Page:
I am pleased to present the conclusion of the Guest Post from Jim McLaren and Jonathan Lounsberry explaining how they use iPads and Macs in their family law practice. If you missed it, you can click here to read Part One. Thanks again to Jim and Jonathan for sharing this information with my readers.
Once all of the depositions are completed and the case is moving towards final preparation for the trial, we identify the key exhibits for trial. An exhibit list for each witness is prepared, as is an overall exhibit list. All of this is keyed in and correlated in the Trial Notebook. Besides creating exhibit lists, we also prepare lists of the potential witnesses and issues. The exhibit, witness and issue lists are used to create our trial outline giving us a “roadmap” for trial. With all the outline and lists completed, we are generally ready for the trial and the presentation of testimony and exhibits.
Our basic set-up in the courtroom is much like our deposition set-up. My rule-of-thumb is to be totally self-sufficient and not depend on any locally provided services. We bring the MacBook Air, iPads (Wi-Fi and 4G), extension cords, multi-plugs, 4G Hot Spot, chargers, VPN and Wi-Fi access to our servers at the office, thumbdrives, printers, gaffer’s tape and everything else we need to operate throughout the trial. We usually request a staging room (if available) where we keep the printer (set-up and ready to use), an additional computer and hardcopies of documents (separated by day in which we anticipated using them).
In the trial of a case, we use TrialPad to present our exhibits. Clean paper copies of the exhibits are marked and entered into evidence as official exhibits, with copies to all involved counsel and an extra copy for the judge. As each exhibit is entered into evidence, our highlighted exhibits in TrialPad are put up on a screen (already in the courtroom or provided by us) in front of the attorneys, the trial judge and the witnesses. Important portions of documents are displayed using the “call out” feature of TrialPad. Either an associate or a paralegal operates TrialPad from our counsel table; quite effective and easy to use. No fumbling or waiting until the witness gets to page 188 of a 256 page document – we take the witness, the trial judge and all counsel directly to the excerpt.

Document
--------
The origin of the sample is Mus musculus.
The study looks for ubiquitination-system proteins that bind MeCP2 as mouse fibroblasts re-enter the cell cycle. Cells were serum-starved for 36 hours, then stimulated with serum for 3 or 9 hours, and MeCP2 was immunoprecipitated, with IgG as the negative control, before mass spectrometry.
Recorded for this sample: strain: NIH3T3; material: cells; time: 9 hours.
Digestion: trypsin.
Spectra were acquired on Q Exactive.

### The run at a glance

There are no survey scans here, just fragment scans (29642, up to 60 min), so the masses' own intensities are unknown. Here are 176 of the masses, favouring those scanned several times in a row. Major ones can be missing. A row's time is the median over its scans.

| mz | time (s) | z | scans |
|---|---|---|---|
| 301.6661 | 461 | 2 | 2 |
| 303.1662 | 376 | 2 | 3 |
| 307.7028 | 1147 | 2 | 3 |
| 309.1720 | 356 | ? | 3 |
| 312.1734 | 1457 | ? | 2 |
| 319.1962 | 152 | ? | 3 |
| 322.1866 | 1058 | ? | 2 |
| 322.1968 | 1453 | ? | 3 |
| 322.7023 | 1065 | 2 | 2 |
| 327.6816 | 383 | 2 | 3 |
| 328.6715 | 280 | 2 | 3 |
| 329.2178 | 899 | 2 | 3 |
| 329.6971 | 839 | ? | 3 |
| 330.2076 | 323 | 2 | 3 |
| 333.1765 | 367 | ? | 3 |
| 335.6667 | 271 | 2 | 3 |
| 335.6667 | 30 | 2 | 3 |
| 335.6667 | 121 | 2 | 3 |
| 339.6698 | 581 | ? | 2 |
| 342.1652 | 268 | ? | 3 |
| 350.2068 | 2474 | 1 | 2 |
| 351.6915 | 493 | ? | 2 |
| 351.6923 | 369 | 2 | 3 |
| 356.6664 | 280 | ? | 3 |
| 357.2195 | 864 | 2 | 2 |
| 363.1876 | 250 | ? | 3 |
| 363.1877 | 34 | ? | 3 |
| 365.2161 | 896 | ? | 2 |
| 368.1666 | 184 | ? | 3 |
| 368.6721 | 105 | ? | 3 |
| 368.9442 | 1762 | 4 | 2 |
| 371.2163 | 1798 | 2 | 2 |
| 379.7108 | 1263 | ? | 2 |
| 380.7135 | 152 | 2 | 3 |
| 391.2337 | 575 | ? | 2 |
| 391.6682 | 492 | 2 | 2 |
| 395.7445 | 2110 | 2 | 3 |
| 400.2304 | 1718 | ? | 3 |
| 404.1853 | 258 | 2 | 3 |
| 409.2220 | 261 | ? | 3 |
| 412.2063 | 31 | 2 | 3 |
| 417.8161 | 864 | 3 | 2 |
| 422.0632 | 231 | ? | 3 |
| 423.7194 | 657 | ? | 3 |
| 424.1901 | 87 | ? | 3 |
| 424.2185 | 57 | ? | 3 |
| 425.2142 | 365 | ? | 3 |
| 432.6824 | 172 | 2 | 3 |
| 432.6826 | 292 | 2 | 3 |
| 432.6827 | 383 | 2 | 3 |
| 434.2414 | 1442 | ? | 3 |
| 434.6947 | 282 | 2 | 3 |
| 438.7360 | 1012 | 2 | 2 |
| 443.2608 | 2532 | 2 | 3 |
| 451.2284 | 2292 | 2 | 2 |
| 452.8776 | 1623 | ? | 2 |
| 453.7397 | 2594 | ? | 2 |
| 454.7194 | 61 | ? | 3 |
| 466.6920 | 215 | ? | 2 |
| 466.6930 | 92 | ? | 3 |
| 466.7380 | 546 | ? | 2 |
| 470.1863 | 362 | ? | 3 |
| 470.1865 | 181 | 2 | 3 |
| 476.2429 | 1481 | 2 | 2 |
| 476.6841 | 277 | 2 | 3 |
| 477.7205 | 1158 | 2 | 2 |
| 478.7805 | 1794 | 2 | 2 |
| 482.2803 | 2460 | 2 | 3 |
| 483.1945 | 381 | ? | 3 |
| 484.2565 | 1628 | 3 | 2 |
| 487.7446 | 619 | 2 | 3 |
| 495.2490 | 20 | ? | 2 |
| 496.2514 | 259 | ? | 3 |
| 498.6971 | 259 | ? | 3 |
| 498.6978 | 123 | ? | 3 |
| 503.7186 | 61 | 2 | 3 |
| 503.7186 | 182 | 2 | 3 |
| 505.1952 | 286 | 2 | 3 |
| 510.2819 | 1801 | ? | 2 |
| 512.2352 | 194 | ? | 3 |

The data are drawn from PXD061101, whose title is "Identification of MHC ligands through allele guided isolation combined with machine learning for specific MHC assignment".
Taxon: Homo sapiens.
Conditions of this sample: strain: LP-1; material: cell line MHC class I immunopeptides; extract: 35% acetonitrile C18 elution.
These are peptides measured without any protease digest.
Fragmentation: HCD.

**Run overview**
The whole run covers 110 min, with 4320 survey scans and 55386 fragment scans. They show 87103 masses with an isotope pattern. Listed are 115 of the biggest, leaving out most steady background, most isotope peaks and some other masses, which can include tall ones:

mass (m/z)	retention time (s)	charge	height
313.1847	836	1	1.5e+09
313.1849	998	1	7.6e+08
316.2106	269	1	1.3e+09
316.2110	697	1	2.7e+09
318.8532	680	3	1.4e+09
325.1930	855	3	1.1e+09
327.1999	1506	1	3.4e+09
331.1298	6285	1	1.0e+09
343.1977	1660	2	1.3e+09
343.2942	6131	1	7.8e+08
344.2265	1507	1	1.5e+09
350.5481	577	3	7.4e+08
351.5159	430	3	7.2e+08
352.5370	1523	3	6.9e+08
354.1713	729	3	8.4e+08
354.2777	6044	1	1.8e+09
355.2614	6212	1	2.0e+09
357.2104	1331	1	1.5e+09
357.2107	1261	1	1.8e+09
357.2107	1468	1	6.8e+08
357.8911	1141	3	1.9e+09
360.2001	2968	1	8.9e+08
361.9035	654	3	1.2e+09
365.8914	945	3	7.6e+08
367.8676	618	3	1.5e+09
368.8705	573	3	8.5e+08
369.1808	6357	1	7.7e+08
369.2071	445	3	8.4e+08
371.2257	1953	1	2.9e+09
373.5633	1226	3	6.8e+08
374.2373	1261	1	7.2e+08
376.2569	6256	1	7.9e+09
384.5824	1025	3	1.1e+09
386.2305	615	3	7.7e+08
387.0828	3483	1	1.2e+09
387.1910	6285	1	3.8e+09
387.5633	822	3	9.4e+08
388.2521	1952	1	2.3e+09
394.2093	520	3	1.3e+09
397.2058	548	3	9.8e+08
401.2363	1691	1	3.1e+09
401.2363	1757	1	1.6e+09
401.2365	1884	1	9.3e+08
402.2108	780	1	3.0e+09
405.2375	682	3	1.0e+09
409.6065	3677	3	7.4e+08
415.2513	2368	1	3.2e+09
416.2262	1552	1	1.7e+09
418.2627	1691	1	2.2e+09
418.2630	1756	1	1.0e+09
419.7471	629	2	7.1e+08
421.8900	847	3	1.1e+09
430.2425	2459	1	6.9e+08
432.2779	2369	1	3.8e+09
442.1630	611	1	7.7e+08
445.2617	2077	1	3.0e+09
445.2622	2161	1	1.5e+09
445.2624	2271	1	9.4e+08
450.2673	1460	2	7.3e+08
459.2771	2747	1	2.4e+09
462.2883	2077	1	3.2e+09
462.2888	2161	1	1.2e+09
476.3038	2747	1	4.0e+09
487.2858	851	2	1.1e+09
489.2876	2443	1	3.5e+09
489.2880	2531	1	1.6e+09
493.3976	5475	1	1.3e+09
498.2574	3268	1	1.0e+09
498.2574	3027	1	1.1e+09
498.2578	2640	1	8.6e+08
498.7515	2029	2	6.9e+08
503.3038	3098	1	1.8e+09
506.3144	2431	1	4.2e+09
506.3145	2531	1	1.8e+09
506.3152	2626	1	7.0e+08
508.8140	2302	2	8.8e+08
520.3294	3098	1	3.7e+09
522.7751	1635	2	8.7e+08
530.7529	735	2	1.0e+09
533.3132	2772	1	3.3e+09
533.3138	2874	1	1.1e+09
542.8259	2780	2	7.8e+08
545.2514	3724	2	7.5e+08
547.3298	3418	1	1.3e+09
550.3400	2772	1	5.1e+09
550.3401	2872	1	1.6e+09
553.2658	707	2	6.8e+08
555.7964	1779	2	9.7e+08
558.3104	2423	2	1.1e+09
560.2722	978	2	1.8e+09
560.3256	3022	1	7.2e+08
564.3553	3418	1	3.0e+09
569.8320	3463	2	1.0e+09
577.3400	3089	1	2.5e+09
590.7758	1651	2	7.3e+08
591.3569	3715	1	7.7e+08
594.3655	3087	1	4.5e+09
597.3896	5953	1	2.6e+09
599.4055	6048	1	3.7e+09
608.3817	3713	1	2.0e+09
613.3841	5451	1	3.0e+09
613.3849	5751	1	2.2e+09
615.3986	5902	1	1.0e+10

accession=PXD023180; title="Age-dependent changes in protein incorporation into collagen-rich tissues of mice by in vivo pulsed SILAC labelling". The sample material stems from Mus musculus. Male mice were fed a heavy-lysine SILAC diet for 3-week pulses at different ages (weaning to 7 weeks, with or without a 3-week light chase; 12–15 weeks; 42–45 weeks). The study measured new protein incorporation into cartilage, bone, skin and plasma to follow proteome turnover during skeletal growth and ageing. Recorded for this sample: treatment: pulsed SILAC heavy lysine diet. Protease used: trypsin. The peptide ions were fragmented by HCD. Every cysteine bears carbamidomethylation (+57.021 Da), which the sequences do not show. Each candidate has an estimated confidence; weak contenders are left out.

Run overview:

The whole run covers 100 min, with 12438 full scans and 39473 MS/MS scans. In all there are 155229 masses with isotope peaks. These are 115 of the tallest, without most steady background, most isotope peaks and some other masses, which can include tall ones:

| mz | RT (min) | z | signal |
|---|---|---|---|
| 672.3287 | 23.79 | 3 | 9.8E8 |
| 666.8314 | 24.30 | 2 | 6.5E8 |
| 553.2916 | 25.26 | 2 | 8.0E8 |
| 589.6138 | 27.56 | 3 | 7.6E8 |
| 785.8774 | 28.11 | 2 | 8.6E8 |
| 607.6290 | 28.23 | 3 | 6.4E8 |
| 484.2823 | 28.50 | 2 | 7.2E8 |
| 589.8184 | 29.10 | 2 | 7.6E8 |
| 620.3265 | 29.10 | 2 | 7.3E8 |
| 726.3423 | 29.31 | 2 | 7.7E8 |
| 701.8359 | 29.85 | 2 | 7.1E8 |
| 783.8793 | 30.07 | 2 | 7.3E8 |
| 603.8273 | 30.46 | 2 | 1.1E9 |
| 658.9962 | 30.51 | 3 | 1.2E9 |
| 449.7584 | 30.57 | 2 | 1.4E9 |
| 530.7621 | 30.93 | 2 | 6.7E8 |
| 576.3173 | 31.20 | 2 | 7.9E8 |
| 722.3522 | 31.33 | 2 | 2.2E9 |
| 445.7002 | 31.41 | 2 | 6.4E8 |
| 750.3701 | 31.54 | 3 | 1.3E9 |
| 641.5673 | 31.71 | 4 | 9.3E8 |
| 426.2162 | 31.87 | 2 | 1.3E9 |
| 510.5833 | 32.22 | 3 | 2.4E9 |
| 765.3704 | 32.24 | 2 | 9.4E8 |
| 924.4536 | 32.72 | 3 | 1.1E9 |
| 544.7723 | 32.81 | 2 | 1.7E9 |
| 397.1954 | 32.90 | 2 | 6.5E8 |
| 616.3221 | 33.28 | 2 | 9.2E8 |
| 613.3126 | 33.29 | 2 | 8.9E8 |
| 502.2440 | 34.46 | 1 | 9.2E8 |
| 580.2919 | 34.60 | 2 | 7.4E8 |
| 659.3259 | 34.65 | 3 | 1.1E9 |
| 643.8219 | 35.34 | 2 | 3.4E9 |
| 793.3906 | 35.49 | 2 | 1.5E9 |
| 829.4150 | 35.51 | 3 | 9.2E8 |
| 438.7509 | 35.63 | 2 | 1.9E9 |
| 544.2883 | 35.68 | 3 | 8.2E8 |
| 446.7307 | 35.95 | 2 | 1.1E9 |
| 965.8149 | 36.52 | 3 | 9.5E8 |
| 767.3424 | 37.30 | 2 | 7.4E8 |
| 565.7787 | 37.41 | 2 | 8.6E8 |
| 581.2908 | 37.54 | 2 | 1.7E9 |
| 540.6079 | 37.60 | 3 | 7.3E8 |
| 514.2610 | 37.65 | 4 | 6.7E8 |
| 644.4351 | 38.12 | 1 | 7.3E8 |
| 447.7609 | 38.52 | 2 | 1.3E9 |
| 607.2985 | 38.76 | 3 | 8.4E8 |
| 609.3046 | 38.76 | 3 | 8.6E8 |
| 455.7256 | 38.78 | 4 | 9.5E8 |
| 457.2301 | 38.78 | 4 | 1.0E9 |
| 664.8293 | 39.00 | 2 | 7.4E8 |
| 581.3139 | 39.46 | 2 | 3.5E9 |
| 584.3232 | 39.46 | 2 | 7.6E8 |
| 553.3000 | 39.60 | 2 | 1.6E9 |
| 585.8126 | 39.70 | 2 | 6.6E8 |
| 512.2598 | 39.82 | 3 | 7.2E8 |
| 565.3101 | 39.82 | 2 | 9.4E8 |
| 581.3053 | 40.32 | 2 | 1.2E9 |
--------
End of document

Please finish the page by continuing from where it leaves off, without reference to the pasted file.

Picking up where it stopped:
Another effective way we present testimony and evidence in trial is through a PowerPoint presentation (or Keynote, if you are a Mac-user). I have found that using a PowerPoint presentation allows for a more structured examination of a witness or opening/closing argument. We like to keep our slides simple, illustrating single points or facts. Our motto is “detailed brevity”. This is important to keep the trial judge or jury focused and able to easily retain a larger percentage of the witnesses’ testimony. Depending on the length of the hearing and the electronic capabilities of the courtroom, we use either a laptop or an iPad (through Keynote or TrialPad) to present our PowerPoints.
Most of our office hardware and software is Microsoft-based. While some are Apple-based, that is the exception. Prior to the spring of 2011, I always had a reluctance to move into Apple products fearing they would not be compatible or usable with our Microsoft-based systems. Having incorporated Apple products into our workflow, I find the Apple products are not only very intuitive but each product has become almost indispensable. Using Apple products has definitely changed the way we present a case during trial.
I hope you find this post helpful. My goal is to give the reader an idea of how we use technology in our practice, and I hope your path to successfully using technology in the courtroom has been shortened. Thank you.
About the Authors:
James T. McLaren maintains a statewide family law practice emphasizing complex marital litigation in Columbia, South Carolina. He is a partner in the law firm of McLaren & Lee. He currently serves as First Vice-President and is on the Executive Committee of the American Academy of Matrimonial Lawyers, and he is a Diplomate of the American College of
Family Trial Lawyers and a Fellow of the International Academy of Matrimonial Lawyers.
Jonathan W. Lounsberry has B.A.’s in Philosophy and Political Science from the University of South Carolina (2006) and a J.D. from the Charleston School of Law (2009). He is a member of the Charleston County Bar and the South Carolina Bar. He practices in the areas of complex domestic litigation and juvenile justice.